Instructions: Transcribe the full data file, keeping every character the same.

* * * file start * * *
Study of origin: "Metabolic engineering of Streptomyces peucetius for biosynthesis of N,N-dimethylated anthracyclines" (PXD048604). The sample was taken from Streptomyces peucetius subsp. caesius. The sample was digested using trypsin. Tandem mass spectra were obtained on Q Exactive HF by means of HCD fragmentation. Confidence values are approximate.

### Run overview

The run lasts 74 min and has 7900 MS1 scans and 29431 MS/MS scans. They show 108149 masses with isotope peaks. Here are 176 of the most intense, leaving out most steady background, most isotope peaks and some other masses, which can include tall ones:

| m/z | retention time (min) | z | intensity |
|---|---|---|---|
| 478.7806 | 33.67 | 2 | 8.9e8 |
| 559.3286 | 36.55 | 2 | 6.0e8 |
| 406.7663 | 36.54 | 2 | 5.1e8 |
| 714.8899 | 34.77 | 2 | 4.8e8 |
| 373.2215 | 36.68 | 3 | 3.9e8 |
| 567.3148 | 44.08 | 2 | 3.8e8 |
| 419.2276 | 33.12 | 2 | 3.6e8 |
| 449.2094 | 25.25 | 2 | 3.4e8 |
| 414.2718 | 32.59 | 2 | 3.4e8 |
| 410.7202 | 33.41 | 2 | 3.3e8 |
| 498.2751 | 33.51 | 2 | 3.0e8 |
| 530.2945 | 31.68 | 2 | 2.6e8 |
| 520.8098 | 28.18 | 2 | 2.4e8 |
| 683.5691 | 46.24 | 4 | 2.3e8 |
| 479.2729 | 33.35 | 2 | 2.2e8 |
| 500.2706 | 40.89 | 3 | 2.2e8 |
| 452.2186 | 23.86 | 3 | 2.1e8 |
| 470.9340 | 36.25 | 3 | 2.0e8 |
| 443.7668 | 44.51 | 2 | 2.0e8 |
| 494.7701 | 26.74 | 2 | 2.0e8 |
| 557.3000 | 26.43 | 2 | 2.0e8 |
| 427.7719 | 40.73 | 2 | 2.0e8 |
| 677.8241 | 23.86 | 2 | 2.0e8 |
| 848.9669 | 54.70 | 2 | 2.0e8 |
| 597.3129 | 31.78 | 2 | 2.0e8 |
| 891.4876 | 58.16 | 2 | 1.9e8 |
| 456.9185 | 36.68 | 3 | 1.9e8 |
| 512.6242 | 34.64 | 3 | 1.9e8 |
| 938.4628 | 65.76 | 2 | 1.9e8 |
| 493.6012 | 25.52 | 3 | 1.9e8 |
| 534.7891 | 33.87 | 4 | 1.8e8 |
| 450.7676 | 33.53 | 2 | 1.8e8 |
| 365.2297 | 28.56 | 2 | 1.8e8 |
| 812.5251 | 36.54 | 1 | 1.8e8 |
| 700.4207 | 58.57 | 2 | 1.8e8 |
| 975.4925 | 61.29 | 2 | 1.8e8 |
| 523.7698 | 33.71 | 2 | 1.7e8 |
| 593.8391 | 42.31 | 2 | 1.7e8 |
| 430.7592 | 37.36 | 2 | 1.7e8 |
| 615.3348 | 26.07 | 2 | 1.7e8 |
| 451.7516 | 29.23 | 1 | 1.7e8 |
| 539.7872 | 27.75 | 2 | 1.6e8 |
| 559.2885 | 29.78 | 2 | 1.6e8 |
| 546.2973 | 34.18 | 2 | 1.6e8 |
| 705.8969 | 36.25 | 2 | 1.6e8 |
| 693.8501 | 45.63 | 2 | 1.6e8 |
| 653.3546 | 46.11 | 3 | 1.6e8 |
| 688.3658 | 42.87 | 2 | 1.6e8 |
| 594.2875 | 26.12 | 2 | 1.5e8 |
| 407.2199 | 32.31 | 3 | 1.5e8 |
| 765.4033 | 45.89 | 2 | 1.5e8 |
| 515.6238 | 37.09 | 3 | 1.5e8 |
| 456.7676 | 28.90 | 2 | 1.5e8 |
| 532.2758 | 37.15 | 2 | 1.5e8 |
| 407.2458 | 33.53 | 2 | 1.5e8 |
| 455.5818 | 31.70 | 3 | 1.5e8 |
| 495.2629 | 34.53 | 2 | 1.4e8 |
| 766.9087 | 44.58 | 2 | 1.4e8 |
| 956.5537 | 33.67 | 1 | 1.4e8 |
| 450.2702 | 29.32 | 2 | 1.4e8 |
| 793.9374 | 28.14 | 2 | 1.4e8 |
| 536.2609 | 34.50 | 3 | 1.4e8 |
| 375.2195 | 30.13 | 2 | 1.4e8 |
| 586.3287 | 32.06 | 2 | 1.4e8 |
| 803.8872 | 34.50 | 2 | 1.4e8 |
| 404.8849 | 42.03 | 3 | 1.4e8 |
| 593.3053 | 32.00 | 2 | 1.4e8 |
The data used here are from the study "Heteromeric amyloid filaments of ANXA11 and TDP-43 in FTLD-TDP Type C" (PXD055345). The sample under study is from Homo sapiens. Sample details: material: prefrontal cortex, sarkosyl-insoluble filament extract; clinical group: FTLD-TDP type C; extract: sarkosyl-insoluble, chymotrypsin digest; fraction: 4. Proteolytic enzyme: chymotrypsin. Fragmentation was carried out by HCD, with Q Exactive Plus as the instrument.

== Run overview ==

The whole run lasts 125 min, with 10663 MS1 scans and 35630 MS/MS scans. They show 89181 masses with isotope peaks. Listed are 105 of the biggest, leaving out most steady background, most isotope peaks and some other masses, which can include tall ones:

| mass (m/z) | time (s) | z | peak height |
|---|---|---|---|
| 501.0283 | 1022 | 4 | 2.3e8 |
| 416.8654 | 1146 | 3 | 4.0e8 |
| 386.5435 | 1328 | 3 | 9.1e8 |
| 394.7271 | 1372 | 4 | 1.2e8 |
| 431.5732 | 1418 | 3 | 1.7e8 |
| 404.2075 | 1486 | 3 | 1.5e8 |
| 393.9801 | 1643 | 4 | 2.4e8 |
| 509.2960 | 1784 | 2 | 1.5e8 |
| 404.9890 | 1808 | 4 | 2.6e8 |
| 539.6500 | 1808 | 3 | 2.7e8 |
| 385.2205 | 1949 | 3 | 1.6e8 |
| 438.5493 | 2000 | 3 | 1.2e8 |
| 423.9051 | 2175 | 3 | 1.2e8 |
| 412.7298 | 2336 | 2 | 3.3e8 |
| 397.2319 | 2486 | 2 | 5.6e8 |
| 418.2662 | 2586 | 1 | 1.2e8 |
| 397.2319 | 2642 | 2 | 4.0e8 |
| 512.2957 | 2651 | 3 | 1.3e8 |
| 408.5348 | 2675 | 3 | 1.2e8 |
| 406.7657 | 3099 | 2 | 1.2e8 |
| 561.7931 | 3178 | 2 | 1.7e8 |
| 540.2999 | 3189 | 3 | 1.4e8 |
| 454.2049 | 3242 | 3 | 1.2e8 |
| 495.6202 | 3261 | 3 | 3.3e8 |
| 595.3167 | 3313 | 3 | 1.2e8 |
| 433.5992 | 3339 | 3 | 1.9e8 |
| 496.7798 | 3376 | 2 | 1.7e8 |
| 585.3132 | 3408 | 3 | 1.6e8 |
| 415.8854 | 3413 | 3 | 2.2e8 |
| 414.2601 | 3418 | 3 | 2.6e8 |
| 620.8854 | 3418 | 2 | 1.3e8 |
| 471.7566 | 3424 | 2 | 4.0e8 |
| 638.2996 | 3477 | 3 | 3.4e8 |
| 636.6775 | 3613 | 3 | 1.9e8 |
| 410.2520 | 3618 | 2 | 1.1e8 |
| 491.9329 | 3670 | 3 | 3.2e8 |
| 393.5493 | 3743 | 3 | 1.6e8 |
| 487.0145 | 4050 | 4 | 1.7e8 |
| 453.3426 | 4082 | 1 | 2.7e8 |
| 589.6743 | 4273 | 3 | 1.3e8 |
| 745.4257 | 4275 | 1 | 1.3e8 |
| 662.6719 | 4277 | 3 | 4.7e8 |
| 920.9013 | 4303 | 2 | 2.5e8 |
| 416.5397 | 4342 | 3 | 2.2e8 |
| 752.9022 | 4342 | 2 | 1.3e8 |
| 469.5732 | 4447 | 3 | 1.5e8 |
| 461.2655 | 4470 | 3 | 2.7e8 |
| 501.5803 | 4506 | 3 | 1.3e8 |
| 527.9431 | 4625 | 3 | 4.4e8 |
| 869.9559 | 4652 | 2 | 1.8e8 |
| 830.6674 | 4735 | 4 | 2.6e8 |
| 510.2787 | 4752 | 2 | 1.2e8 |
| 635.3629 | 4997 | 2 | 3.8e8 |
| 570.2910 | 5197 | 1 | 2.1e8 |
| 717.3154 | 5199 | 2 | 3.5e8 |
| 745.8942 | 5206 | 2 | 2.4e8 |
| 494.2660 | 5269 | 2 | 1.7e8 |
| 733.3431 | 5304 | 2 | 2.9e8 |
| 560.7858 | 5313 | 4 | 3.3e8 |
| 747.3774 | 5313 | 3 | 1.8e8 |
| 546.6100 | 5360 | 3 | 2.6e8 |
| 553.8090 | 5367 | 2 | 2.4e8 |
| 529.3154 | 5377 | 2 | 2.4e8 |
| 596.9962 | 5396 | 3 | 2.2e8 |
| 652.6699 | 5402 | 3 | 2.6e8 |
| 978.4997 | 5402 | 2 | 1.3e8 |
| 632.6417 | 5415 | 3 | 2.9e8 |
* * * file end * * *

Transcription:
Study of origin: "Metabolic engineering of Streptomyces peucetius for biosynthesis of N,N-dimethylated anthracyclines" (PXD048604). The sample was taken from Streptomyces peucetius subsp. caesius. The sample was digested using trypsin. Tandem mass spectra were obtained on Q Exactive HF by means of HCD fragmentation. Confidence values are approximate.

### Run overview

The run lasts 74 min and has 7900 MS1 scans and 29431 MS/MS scans. They show 108149 masses with isotope peaks. Here are 176 of the most intense, leaving out most steady background, most isotope peaks and some other masses, which can include tall ones:

| m/z | retention time (min) | z | intensity |
|---|---|---|---|
| 478.7806 | 33.67 | 2 | 8.9e8 |
| 559.3286 | 36.55 | 2 | 6.0e8 |
| 406.7663 | 36.54 | 2 | 5.1e8 |
| 714.8899 | 34.77 | 2 | 4.8e8 |
| 373.2215 | 36.68 | 3 | 3.9e8 |
| 567.3148 | 44.08 | 2 | 3.8e8 |
| 419.2276 | 33.12 | 2 | 3.6e8 |
| 449.2094 | 25.25 | 2 | 3.4e8 |
| 414.2718 | 32.59 | 2 | 3.4e8 |
| 410.7202 | 33.41 | 2 | 3.3e8 |
| 498.2751 | 33.51 | 2 | 3.0e8 |
| 530.2945 | 31.68 | 2 | 2.6e8 |
| 520.8098 | 28.18 | 2 | 2.4e8 |
| 683.5691 | 46.24 | 4 | 2.3e8 |
| 479.2729 | 33.35 | 2 | 2.2e8 |
| 500.2706 | 40.89 | 3 | 2.2e8 |
| 452.2186 | 23.86 | 3 | 2.1e8 |
| 470.9340 | 36.25 | 3 | 2.0e8 |
| 443.7668 | 44.51 | 2 | 2.0e8 |
| 494.7701 | 26.74 | 2 | 2.0e8 |
| 557.3000 | 26.43 | 2 | 2.0e8 |
| 427.7719 | 40.73 | 2 | 2.0e8 |
| 677.8241 | 23.86 | 2 | 2.0e8 |
| 848.9669 | 54.70 | 2 | 2.0e8 |
| 597.3129 | 31.78 | 2 | 2.0e8 |
| 891.4876 | 58.16 | 2 | 1.9e8 |
| 456.9185 | 36.68 | 3 | 1.9e8 |
| 512.6242 | 34.64 | 3 | 1.9e8 |
| 938.4628 | 65.76 | 2 | 1.9e8 |
| 493.6012 | 25.52 | 3 | 1.9e8 |
| 534.7891 | 33.87 | 4 | 1.8e8 |
| 450.7676 | 33.53 | 2 | 1.8e8 |
| 365.2297 | 28.56 | 2 | 1.8e8 |
| 812.5251 | 36.54 | 1 | 1.8e8 |
| 700.4207 | 58.57 | 2 | 1.8e8 |
| 975.4925 | 61.29 | 2 | 1.8e8 |
| 523.7698 | 33.71 | 2 | 1.7e8 |
| 593.8391 | 42.31 | 2 | 1.7e8 |
| 430.7592 | 37.36 | 2 | 1.7e8 |
| 615.3348 | 26.07 | 2 | 1.7e8 |
| 451.7516 | 29.23 | 1 | 1.7e8 |
| 539.7872 | 27.75 | 2 | 1.6e8 |
| 559.2885 | 29.78 | 2 | 1.6e8 |
| 546.2973 | 34.18 | 2 | 1.6e8 |
| 705.8969 | 36.25 | 2 | 1.6e8 |
| 693.8501 | 45.63 | 2 | 1.6e8 |
| 653.3546 | 46.11 | 3 | 1.6e8 |
| 688.3658 | 42.87 | 2 | 1.6e8 |
| 594.2875 | 26.12 | 2 | 1.5e8 |
| 407.2199 | 32.31 | 3 | 1.5e8 |
| 765.4033 | 45.89 | 2 | 1.5e8 |
| 515.6238 | 37.09 | 3 | 1.5e8 |
| 456.7676 | 28.90 | 2 | 1.5e8 |
| 532.2758 | 37.15 | 2 | 1.5e8 |
| 407.2458 | 33.53 | 2 | 1.5e8 |
| 455.5818 | 31.70 | 3 | 1.5e8 |
| 495.2629 | 34.53 | 2 | 1.4e8 |
| 766.9087 | 44.58 | 2 | 1.4e8 |
| 956.5537 | 33.67 | 1 | 1.4e8 |
| 450.2702 | 29.32 | 2 | 1.4e8 |
| 793.9374 | 28.14 | 2 | 1.4e8 |
| 536.2609 | 34.50 | 3 | 1.4e8 |
| 375.2195 | 30.13 | 2 | 1.4e8 |
| 586.3287 | 32.06 | 2 | 1.4e8 |
| 803.8872 | 34.50 | 2 | 1.4e8 |
| 404.8849 | 42.03 | 3 | 1.4e8 |
| 593.3053 | 32.00 | 2 | 1.4e8 |
The data used here are from the study "Heteromeric amyloid filaments of ANXA11 and TDP-43 in FTLD-TDP Type C" (PXD055345). The sample under study is from Homo sapiens. Sample details: material: prefrontal cortex, sarkosyl-insoluble filament extract; clinical group: FTLD-TDP type C; extract: sarkosyl-insoluble, chymotrypsin digest; fraction: 4. Proteolytic enzyme: chymotrypsin. Fragmentation was carried out by HCD, with Q Exactive Plus as the instrument.

== Run overview ==

The whole run lasts 125 min, with 10663 MS1 scans and 35630 MS/MS scans. They show 89181 masses with isotope peaks. Listed are 105 of the biggest, leaving out most steady background, most isotope peaks and some other masses, which can include tall ones:

| mass (m/z) | time (s) | z | peak height |
|---|---|---|---|
| 501.0283 | 1022 | 4 | 2.3e8 |
| 416.8654 | 1146 | 3 | 4.0e8 |
| 386.5435 | 1328 | 3 | 9.1e8 |
| 394.7271 | 1372 | 4 | 1.2e8 |
| 431.5732 | 1418 | 3 | 1.7e8 |
| 404.2075 | 1486 | 3 | 1.5e8 |
| 393.9801 | 1643 | 4 | 2.4e8 |
| 509.2960 | 1784 | 2 | 1.5e8 |
| 404.9890 | 1808 | 4 | 2.6e8 |
| 539.6500 | 1808 | 3 | 2.7e8 |
| 385.2205 | 1949 | 3 | 1.6e8 |
| 438.5493 | 2000 | 3 | 1.2e8 |
| 423.9051 | 2175 | 3 | 1.2e8 |
| 412.7298 | 2336 | 2 | 3.3e8 |
| 397.2319 | 2486 | 2 | 5.6e8 |
| 418.2662 | 2586 | 1 | 1.2e8 |
| 397.2319 | 2642 | 2 | 4.0e8 |
| 512.2957 | 2651 | 3 | 1.3e8 |
| 408.5348 | 2675 | 3 | 1.2e8 |
| 406.7657 | 3099 | 2 | 1.2e8 |
| 561.7931 | 3178 | 2 | 1.7e8 |
| 540.2999 | 3189 | 3 | 1.4e8 |
| 454.2049 | 3242 | 3 | 1.2e8 |
| 495.6202 | 3261 | 3 | 3.3e8 |
| 595.3167 | 3313 | 3 | 1.2e8 |
| 433.5992 | 3339 | 3 | 1.9e8 |
| 496.7798 | 3376 | 2 | 1.7e8 |
| 585.3132 | 3408 | 3 | 1.6e8 |
| 415.8854 | 3413 | 3 | 2.2e8 |
| 414.2601 | 3418 | 3 | 2.6e8 |
| 620.8854 | 3418 | 2 | 1.3e8 |
| 471.7566 | 3424 | 2 | 4.0e8 |
| 638.2996 | 3477 | 3 | 3.4e8 |
| 636.6775 | 3613 | 3 | 1.9e8 |
| 410.2520 | 3618 | 2 | 1.1e8 |
| 491.9329 | 3670 | 3 | 3.2e8 |
| 393.5493 | 3743 | 3 | 1.6e8 |
| 487.0145 | 4050 | 4 | 1.7e8 |
| 453.3426 | 4082 | 1 | 2.7e8 |
| 589.6743 | 4273 | 3 | 1.3e8 |
| 745.4257 | 4275 | 1 | 1.3e8 |
| 662.6719 | 4277 | 3 | 4.7e8 |
| 920.9013 | 4303 | 2 | 2.5e8 |
| 416.5397 | 4342 | 3 | 2.2e8 |
| 752.9022 | 4342 | 2 | 1.3e8 |
| 469.5732 | 4447 | 3 | 1.5e8 |
| 461.2655 | 4470 | 3 | 2.7e8 |
| 501.5803 | 4506 | 3 | 1.3e8 |
| 527.9431 | 4625 | 3 | 4.4e8 |
| 869.9559 | 4652 | 2 | 1.8e8 |
| 830.6674 | 4735 | 4 | 2.6e8 |
| 510.2787 | 4752 | 2 | 1.2e8 |
| 635.3629 | 4997 | 2 | 3.8e8 |
| 570.2910 | 5197 | 1 | 2.1e8 |
| 717.3154 | 5199 | 2 | 3.5e8 |
| 745.8942 | 5206 | 2 | 2.4e8 |
| 494.2660 | 5269 | 2 | 1.7e8 |
| 733.3431 | 5304 | 2 | 2.9e8 |
| 560.7858 | 5313 | 4 | 3.3e8 |
| 747.3774 | 5313 | 3 | 1.8e8 |
| 546.6100 | 5360 | 3 | 2.6e8 |
| 553.8090 | 5367 | 2 | 2.4e8 |
| 529.3154 | 5377 | 2 | 2.4e8 |
| 596.9962 | 5396 | 3 | 2.2e8 |
| 652.6699 | 5402 | 3 | 2.6e8 |
| 978.4997 | 5402 | 2 | 1.3e8 |
| 632.6417 | 5415 | 3 | 2.9e8 |